Vasi included this plate in Book VIII because Monastero delle Filippine housed nuns belonging to a congregation founded by St. Philip Neri,
but from the point of view of the typology of the building the plate should have been included in Book X, the Villas of Rome. This because the nuns bought a XVIIth century casino (main building) of a villa which was built by the Sforza, whose main family branch ruled Milan in 1410-1535. In 1439 they acquired the fiefdom of Proceno in northern Latium and they eventually established family ties with the Farnese and the Cesarini of Genzano.
The view is taken from the green dot in the 1748 map by Giambattista Nolli below. In the description below the plate Vasi made reference to: 1) First entrance to the nunnery; 2) Steps leading to the main entrance; 3) Tower (Torre de' Capocci) and S. Lucia in Selci, another nunnery. The map shows also 4) Palazzo Ravenna.
The view in July 2009
After 1870 the nunnery was confiscated by the Italian government; currently it houses a department of the Finance Ministry; the building has been slightly modified: the steps leading to the entrance are no longer curved and the fence and its portal have been redesigned. At the end of the street, some buildings which surrounded Torre de' Capocci have been pulled down. Overall this corner of Rome very near S. Maria Maggiore has retained a rather peaceful atmosphere.
(left) Central part of the casino; (right) a window with a decoration including quince flowers and fruits, heraldic symbol of the Sforza, which can be noticed also in some halls of Palazzo Barberini
The nuns completed a renovation of the building in 1740, but they did not delete all the references to the former owners of the building and the Italian State in turn did not delete the references to the nuns. The image used as background for this page shows a detail of the fence portal where the coat of arms of the Italian Kingdom was added below an existing decoration (one of the many laughing masks which smile from Roman buildings and monuments).
(left/centre) Flaming vases and hearts, symbols of the Congregation of St. Philip Neri; (right) a quince (?)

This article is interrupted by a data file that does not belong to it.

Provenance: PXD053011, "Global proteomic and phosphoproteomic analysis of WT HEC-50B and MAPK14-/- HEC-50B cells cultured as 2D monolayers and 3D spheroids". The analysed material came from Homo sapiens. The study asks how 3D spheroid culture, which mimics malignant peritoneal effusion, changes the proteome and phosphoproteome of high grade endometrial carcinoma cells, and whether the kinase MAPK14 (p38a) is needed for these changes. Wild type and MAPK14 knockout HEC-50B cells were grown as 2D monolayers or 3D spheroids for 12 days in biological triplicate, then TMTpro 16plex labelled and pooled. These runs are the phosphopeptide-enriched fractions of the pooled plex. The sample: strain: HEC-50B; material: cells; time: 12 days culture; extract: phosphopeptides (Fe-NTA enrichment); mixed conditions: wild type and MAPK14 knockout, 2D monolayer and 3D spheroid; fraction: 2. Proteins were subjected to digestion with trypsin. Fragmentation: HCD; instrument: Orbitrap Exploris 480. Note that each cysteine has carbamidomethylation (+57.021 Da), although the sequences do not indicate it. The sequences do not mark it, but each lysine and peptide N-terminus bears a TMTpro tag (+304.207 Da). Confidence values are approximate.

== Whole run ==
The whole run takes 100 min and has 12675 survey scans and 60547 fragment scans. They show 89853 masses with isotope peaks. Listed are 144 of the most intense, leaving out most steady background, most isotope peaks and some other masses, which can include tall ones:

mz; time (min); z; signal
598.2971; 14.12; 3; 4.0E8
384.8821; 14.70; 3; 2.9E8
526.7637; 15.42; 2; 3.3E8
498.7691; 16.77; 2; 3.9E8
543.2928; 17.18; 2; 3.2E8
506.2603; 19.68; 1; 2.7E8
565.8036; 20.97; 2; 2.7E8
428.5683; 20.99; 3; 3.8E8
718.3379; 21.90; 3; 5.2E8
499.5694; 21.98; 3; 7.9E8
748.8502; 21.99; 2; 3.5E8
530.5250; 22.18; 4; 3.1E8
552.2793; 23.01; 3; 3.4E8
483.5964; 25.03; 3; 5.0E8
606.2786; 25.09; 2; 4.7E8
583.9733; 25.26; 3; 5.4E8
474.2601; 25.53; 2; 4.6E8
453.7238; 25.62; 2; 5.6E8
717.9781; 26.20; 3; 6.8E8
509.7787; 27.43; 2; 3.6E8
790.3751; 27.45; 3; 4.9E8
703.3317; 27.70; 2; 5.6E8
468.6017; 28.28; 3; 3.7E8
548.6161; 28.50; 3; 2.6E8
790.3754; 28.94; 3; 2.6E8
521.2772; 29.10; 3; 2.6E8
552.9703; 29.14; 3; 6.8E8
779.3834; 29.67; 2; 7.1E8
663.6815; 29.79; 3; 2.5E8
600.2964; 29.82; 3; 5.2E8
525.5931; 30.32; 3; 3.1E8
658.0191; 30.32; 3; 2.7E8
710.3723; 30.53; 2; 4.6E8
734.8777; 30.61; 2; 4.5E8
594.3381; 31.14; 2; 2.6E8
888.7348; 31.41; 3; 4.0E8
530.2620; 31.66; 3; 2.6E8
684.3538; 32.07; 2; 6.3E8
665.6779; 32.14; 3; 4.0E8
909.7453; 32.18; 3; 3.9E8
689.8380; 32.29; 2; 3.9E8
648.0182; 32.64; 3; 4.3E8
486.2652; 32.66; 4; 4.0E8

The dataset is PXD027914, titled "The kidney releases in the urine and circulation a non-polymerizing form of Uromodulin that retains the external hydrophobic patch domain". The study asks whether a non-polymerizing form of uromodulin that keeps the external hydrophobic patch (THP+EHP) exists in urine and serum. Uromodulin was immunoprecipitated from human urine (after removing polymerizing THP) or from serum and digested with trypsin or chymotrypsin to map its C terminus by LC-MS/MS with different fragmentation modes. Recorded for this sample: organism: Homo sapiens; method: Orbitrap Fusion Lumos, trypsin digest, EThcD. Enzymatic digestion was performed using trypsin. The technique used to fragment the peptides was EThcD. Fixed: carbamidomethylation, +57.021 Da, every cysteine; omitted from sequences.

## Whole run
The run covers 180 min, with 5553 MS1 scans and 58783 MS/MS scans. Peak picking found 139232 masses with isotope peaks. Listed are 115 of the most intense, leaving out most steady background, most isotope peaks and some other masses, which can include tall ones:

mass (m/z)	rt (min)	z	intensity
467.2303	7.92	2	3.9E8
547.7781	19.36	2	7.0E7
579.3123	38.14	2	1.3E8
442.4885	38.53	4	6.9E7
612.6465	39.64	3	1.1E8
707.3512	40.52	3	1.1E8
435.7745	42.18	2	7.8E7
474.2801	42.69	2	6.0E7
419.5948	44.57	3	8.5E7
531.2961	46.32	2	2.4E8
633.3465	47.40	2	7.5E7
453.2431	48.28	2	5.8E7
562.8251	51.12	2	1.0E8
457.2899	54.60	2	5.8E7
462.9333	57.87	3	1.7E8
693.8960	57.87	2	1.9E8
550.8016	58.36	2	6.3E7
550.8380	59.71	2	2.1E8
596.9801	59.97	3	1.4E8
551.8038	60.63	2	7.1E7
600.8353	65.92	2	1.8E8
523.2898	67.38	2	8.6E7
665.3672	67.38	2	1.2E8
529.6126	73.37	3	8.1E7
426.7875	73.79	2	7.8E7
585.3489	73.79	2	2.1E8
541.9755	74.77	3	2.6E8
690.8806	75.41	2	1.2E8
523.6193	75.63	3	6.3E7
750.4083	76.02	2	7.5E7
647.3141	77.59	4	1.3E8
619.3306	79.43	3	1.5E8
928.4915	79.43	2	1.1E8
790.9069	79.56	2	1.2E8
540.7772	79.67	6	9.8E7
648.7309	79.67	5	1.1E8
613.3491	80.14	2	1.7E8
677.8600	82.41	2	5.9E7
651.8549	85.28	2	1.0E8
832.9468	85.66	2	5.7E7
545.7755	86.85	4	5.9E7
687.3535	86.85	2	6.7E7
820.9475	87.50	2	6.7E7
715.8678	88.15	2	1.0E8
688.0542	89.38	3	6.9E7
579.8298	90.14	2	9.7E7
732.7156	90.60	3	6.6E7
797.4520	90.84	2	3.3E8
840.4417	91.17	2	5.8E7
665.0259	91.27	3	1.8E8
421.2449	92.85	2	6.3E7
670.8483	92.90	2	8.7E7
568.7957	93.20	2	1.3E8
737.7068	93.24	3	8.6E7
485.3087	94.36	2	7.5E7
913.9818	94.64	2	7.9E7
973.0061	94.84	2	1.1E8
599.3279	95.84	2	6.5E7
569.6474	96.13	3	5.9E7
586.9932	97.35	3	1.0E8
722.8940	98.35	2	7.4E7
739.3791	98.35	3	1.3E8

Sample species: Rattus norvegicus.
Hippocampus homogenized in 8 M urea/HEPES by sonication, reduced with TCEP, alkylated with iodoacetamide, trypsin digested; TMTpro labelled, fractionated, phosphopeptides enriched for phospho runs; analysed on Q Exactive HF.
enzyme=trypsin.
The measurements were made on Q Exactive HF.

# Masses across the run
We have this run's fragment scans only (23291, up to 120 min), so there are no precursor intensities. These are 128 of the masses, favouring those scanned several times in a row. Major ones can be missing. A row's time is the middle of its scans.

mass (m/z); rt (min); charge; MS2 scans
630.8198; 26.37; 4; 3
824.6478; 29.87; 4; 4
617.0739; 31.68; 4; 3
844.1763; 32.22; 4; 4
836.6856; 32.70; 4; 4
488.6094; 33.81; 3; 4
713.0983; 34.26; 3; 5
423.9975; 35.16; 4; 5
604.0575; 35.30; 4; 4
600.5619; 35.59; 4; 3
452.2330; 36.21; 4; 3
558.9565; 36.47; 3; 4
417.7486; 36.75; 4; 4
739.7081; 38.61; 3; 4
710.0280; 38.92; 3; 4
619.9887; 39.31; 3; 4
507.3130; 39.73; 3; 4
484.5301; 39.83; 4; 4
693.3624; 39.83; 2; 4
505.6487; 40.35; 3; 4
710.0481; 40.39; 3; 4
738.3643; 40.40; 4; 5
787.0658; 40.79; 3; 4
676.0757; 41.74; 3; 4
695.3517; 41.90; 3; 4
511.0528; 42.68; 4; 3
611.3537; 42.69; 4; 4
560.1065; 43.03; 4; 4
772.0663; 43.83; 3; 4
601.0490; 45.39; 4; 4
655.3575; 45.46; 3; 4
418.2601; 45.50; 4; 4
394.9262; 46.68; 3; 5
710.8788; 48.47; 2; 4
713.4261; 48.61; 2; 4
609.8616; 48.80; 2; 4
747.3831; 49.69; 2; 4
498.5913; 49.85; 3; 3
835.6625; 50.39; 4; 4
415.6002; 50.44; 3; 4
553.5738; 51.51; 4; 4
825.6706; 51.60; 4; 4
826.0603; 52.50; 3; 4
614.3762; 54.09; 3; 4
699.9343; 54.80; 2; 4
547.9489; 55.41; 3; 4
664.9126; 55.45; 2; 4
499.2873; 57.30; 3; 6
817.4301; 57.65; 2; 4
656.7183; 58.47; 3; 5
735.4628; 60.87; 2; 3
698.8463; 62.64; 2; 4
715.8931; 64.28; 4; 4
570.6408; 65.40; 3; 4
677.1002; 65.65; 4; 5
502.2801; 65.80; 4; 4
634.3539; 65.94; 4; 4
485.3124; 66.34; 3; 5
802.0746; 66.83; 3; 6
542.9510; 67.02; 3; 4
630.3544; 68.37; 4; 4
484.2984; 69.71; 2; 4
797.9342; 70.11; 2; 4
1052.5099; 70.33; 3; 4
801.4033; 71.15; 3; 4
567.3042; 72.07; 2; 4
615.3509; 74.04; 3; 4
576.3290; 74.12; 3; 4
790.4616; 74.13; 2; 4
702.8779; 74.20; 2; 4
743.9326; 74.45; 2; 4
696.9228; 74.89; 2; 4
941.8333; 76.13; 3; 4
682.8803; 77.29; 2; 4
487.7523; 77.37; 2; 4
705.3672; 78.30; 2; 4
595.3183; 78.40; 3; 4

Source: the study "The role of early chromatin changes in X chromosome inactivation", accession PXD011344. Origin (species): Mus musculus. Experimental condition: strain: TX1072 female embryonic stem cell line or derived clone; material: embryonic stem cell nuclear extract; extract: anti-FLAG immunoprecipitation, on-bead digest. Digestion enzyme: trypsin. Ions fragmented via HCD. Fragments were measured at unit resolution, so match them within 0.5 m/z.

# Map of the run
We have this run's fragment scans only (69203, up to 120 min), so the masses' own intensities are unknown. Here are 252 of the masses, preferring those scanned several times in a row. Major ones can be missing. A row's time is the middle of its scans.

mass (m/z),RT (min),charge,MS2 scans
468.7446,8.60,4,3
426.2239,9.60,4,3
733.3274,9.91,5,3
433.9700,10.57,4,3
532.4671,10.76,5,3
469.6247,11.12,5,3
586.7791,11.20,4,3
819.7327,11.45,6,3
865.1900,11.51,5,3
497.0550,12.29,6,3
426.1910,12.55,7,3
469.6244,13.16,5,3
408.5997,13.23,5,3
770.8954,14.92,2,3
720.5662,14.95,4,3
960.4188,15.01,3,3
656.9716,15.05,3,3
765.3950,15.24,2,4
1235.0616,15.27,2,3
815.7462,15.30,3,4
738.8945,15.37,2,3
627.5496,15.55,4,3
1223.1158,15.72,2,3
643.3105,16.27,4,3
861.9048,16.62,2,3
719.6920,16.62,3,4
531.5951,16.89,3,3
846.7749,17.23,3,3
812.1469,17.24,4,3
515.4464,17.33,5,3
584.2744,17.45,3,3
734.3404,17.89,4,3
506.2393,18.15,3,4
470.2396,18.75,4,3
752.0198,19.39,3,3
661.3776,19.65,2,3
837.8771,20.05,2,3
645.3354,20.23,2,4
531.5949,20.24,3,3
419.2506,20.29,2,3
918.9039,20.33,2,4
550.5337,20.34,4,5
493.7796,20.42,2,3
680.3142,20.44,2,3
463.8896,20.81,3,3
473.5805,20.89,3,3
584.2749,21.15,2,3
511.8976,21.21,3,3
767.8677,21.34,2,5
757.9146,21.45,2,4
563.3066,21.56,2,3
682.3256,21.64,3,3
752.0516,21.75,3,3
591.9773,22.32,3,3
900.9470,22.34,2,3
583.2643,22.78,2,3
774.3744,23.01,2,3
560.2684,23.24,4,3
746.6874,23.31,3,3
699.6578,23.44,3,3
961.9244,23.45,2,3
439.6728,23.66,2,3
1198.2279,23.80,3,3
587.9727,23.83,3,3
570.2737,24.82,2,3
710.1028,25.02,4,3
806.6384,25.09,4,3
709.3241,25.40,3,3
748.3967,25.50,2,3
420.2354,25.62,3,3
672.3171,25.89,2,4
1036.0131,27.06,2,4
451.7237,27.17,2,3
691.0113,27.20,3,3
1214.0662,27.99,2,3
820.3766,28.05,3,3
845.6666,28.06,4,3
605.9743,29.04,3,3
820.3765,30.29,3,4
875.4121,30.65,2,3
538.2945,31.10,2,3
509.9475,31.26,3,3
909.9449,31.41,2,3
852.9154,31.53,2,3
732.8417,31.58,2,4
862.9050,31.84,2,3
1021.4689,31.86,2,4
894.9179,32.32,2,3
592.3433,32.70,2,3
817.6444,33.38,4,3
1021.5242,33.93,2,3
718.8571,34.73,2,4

Portal of Palazzo Ravenna
The 1748 map by Nolli shows a number on a palace on the right side of the street leading to the nunnery from S. Maria Maggiore. In the legend attached to the map, the building is named as Palazzo Ravenna, after a family who acquired it in 1639. The coat of arms on the portal is not that of the Ravenna and it was most likely added in the XIXth century when the building was redesigned and turned into a barracks. The mountains and the star could be a reference to the symbol of Rione Monti.
(left) Taller tower; (right) lower tower and the street leading to the nunnery
Between the XIth and the early XVth century the authority of the popes was so weak that Rome was partitioned among some important families who built defence towers to protect the area of the city they controlled. These two towers were most likely part of a castle and are named after the Capocci, who owned them in the XIIIth century (Cardinal Pietro Capocci founded the Hospital of S. Antonio Abate not far from the towers). The small town of S. Angelo was one of the Capocci fiefdoms. The towers were probably built with material taken from nearby Terme di Traiano.
Excerpts from Giuseppe Vasi 1761 Itinerary related to this page:
Fu questo altrove eretto sotto Urbano VIII. per custodirvi le povere zittelle sotto la protezione di s. Filippo Neri; ma essendo nel 1740. fatto quivi il nuovo monastero, invece di povere donzelle, vi sono delle religiose sotto la regola di s. Agostino.